Shark River/Ponce de Leon Bay Mangrove Forest - Everglades National Park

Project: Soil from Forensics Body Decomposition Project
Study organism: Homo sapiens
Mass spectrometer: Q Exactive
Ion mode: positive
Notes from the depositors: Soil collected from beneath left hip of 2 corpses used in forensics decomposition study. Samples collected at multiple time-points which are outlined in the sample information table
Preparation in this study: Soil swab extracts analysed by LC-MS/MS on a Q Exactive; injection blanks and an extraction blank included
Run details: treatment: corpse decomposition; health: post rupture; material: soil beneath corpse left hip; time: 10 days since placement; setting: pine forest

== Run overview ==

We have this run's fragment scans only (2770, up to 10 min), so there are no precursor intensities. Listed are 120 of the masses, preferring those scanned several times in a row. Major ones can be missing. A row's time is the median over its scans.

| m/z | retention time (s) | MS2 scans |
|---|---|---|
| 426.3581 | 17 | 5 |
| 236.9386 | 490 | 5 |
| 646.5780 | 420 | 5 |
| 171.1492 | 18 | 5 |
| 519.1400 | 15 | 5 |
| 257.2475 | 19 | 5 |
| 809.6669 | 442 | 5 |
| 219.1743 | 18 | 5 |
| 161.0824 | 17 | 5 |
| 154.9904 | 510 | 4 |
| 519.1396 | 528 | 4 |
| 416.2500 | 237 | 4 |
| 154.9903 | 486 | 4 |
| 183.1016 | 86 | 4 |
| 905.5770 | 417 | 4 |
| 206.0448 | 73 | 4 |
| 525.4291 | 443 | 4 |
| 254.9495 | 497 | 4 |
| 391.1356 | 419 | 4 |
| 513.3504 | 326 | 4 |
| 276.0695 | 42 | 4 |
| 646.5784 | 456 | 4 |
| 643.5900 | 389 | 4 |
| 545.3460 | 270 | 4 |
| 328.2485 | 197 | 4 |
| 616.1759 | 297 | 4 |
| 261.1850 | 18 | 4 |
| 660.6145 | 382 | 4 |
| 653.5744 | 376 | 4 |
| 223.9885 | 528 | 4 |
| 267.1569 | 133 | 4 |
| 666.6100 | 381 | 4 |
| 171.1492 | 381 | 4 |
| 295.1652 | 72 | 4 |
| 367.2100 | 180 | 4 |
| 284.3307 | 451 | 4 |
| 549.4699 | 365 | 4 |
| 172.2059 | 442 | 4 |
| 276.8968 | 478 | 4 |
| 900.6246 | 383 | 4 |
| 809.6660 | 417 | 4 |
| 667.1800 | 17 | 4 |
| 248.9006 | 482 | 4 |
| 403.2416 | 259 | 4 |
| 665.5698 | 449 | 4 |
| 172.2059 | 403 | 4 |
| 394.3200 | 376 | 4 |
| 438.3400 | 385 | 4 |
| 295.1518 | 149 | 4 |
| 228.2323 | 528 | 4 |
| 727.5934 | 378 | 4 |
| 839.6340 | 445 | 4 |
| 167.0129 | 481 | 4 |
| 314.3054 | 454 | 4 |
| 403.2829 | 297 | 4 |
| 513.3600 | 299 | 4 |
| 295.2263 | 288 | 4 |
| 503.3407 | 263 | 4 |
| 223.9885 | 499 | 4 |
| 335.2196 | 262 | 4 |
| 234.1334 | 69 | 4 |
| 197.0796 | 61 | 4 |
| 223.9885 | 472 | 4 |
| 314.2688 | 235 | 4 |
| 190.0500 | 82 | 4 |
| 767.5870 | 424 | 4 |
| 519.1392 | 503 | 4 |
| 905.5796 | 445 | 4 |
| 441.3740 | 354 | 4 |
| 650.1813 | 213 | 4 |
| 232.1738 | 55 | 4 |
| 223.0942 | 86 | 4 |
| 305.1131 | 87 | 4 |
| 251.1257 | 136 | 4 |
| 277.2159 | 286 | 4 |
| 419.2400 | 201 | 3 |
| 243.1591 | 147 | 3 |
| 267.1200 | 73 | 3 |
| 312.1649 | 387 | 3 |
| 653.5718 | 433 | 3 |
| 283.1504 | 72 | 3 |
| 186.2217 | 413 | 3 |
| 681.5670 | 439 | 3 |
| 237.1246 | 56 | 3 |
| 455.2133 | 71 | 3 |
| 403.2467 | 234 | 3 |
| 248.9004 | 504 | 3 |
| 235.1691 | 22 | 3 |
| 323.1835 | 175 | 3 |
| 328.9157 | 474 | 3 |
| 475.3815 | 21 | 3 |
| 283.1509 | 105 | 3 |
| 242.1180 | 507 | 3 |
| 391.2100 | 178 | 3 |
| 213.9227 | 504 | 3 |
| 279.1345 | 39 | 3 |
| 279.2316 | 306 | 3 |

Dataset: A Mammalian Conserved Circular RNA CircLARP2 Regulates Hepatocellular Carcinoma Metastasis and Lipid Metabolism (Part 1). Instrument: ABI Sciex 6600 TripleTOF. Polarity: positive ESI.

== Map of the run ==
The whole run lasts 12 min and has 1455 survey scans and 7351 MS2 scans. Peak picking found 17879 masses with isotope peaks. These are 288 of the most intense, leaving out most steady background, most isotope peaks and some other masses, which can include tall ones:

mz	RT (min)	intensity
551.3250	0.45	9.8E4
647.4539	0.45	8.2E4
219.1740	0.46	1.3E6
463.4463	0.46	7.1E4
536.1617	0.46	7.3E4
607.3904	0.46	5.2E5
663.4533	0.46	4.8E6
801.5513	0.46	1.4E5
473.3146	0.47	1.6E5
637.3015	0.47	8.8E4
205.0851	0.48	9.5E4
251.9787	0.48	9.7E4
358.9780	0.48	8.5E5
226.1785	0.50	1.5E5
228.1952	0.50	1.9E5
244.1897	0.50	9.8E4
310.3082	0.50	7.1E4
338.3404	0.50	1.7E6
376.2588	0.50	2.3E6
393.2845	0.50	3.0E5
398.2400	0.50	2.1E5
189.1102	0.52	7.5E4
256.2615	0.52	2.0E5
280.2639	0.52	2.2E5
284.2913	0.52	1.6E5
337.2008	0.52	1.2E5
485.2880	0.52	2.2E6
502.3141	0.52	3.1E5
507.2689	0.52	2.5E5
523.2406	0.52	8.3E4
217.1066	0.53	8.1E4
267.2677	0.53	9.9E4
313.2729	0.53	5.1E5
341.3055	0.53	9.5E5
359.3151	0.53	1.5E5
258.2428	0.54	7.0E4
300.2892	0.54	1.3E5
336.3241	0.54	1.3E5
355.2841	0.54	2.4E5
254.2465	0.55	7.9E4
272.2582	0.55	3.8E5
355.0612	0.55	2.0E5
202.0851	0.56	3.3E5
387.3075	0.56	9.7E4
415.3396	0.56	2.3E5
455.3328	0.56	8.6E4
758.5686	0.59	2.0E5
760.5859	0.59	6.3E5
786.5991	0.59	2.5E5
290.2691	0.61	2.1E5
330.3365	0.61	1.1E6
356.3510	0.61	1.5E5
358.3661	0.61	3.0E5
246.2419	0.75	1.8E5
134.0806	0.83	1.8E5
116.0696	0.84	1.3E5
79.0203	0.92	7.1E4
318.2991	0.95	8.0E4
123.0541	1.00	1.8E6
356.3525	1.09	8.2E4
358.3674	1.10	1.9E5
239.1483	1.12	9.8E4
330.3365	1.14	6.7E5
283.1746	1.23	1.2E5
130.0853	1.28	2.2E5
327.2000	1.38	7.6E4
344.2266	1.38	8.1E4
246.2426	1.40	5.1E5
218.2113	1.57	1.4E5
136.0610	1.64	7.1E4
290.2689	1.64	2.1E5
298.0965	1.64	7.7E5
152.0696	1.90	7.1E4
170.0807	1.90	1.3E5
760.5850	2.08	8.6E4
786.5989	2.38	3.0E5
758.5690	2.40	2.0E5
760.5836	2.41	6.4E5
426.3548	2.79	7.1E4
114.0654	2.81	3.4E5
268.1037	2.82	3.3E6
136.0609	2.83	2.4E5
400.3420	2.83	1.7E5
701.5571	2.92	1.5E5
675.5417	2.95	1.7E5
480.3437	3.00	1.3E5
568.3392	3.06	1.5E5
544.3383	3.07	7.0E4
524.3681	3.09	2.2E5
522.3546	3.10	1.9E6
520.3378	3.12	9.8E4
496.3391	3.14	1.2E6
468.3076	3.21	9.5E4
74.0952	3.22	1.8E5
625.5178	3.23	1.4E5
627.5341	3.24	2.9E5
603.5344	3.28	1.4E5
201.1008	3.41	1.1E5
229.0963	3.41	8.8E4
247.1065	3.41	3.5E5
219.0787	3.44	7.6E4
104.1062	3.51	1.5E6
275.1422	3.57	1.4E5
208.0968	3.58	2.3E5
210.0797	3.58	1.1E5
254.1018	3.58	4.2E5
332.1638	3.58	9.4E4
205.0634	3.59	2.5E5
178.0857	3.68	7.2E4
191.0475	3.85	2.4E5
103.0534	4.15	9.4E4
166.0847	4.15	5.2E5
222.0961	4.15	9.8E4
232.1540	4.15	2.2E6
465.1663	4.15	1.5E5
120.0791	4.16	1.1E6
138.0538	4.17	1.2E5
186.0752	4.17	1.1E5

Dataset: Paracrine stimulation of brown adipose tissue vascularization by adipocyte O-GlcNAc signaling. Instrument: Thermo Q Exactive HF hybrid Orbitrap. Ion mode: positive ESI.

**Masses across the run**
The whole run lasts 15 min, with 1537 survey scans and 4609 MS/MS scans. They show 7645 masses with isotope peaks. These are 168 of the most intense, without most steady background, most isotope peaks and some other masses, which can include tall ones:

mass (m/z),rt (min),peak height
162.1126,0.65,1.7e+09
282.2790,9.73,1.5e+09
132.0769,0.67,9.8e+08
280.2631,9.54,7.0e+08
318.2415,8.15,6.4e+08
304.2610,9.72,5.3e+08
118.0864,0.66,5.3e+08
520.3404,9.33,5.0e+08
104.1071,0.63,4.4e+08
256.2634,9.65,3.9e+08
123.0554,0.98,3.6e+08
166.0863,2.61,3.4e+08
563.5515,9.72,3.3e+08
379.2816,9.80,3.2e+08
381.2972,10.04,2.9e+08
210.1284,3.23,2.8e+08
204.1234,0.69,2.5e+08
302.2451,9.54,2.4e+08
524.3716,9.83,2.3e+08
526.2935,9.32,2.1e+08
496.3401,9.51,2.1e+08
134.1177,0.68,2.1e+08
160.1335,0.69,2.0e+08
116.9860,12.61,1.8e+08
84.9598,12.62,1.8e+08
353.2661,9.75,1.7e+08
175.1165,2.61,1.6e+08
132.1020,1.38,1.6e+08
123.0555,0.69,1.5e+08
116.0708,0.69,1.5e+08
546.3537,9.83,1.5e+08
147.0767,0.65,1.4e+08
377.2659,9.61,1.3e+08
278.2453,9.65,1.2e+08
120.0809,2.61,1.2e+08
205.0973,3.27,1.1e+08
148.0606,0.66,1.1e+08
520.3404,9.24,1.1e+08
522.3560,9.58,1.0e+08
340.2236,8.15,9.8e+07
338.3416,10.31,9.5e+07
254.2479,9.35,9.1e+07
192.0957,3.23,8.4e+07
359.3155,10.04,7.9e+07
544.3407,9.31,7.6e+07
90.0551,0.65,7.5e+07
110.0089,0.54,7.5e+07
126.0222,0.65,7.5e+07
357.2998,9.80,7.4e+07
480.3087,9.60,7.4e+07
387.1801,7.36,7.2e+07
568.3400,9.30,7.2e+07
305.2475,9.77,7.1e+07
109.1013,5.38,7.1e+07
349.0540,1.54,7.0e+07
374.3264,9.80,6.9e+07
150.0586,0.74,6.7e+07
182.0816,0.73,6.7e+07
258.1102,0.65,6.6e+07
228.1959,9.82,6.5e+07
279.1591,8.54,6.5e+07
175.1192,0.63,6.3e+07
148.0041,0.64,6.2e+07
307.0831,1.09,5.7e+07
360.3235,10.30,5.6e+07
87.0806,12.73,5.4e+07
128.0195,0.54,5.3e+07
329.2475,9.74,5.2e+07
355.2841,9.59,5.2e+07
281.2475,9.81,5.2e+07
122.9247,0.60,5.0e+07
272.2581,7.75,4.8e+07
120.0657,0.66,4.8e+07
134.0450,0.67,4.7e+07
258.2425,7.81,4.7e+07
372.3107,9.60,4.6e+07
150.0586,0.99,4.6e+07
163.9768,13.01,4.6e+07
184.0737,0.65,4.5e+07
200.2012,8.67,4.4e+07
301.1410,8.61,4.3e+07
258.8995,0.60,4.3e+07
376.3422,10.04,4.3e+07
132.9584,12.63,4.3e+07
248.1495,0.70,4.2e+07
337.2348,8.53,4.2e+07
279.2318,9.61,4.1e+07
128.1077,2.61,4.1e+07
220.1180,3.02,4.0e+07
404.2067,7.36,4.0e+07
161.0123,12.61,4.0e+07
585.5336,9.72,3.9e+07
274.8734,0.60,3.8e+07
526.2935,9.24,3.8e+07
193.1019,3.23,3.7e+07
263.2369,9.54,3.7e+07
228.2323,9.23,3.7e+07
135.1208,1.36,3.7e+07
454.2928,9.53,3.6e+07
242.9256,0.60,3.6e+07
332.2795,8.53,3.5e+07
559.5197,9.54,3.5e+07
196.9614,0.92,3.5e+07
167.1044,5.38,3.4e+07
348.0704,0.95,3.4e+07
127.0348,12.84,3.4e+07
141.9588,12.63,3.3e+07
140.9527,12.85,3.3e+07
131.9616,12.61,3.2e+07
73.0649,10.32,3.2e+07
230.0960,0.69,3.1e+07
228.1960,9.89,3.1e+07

Coastal forests are iconic to Monroe County, Florida, and this particular mangrove forest is one of the most impressive mangrove forests that can be witnessed in South Florida. Mangrove forests occupy the entire southern land boundary of Everglades National Park from Long Sound in the southeast to Chokoloskee Bay in the northwest. These forests, dominated by closed canopy stands of red (Rhizophora mangle), black (Avicennia germinans) and white (Laguncularia racemosa) mangroves vary greatly in composition and physical structure. At the mouth of Ponce de Leon Bay, towering red mangrove dominated forests form islands within a complex network of tidal rivers including the Shark and Little Shark Rivers. Stilted roots support trees 75' tall and the open understory allows a view deep into the forest. Evidence of direct human influence on this forest is not obvious. Known uses are limited to operation of a tannery in the early 1900's in which the bark of trees was stripped to produce tannic acid. Hurricanes frequently affect the area. This mangrove forest is habitat for an abundance of wildlife living in the tall forest canopy all the way down to below the surface of the tidal waters that surround the trees' roots.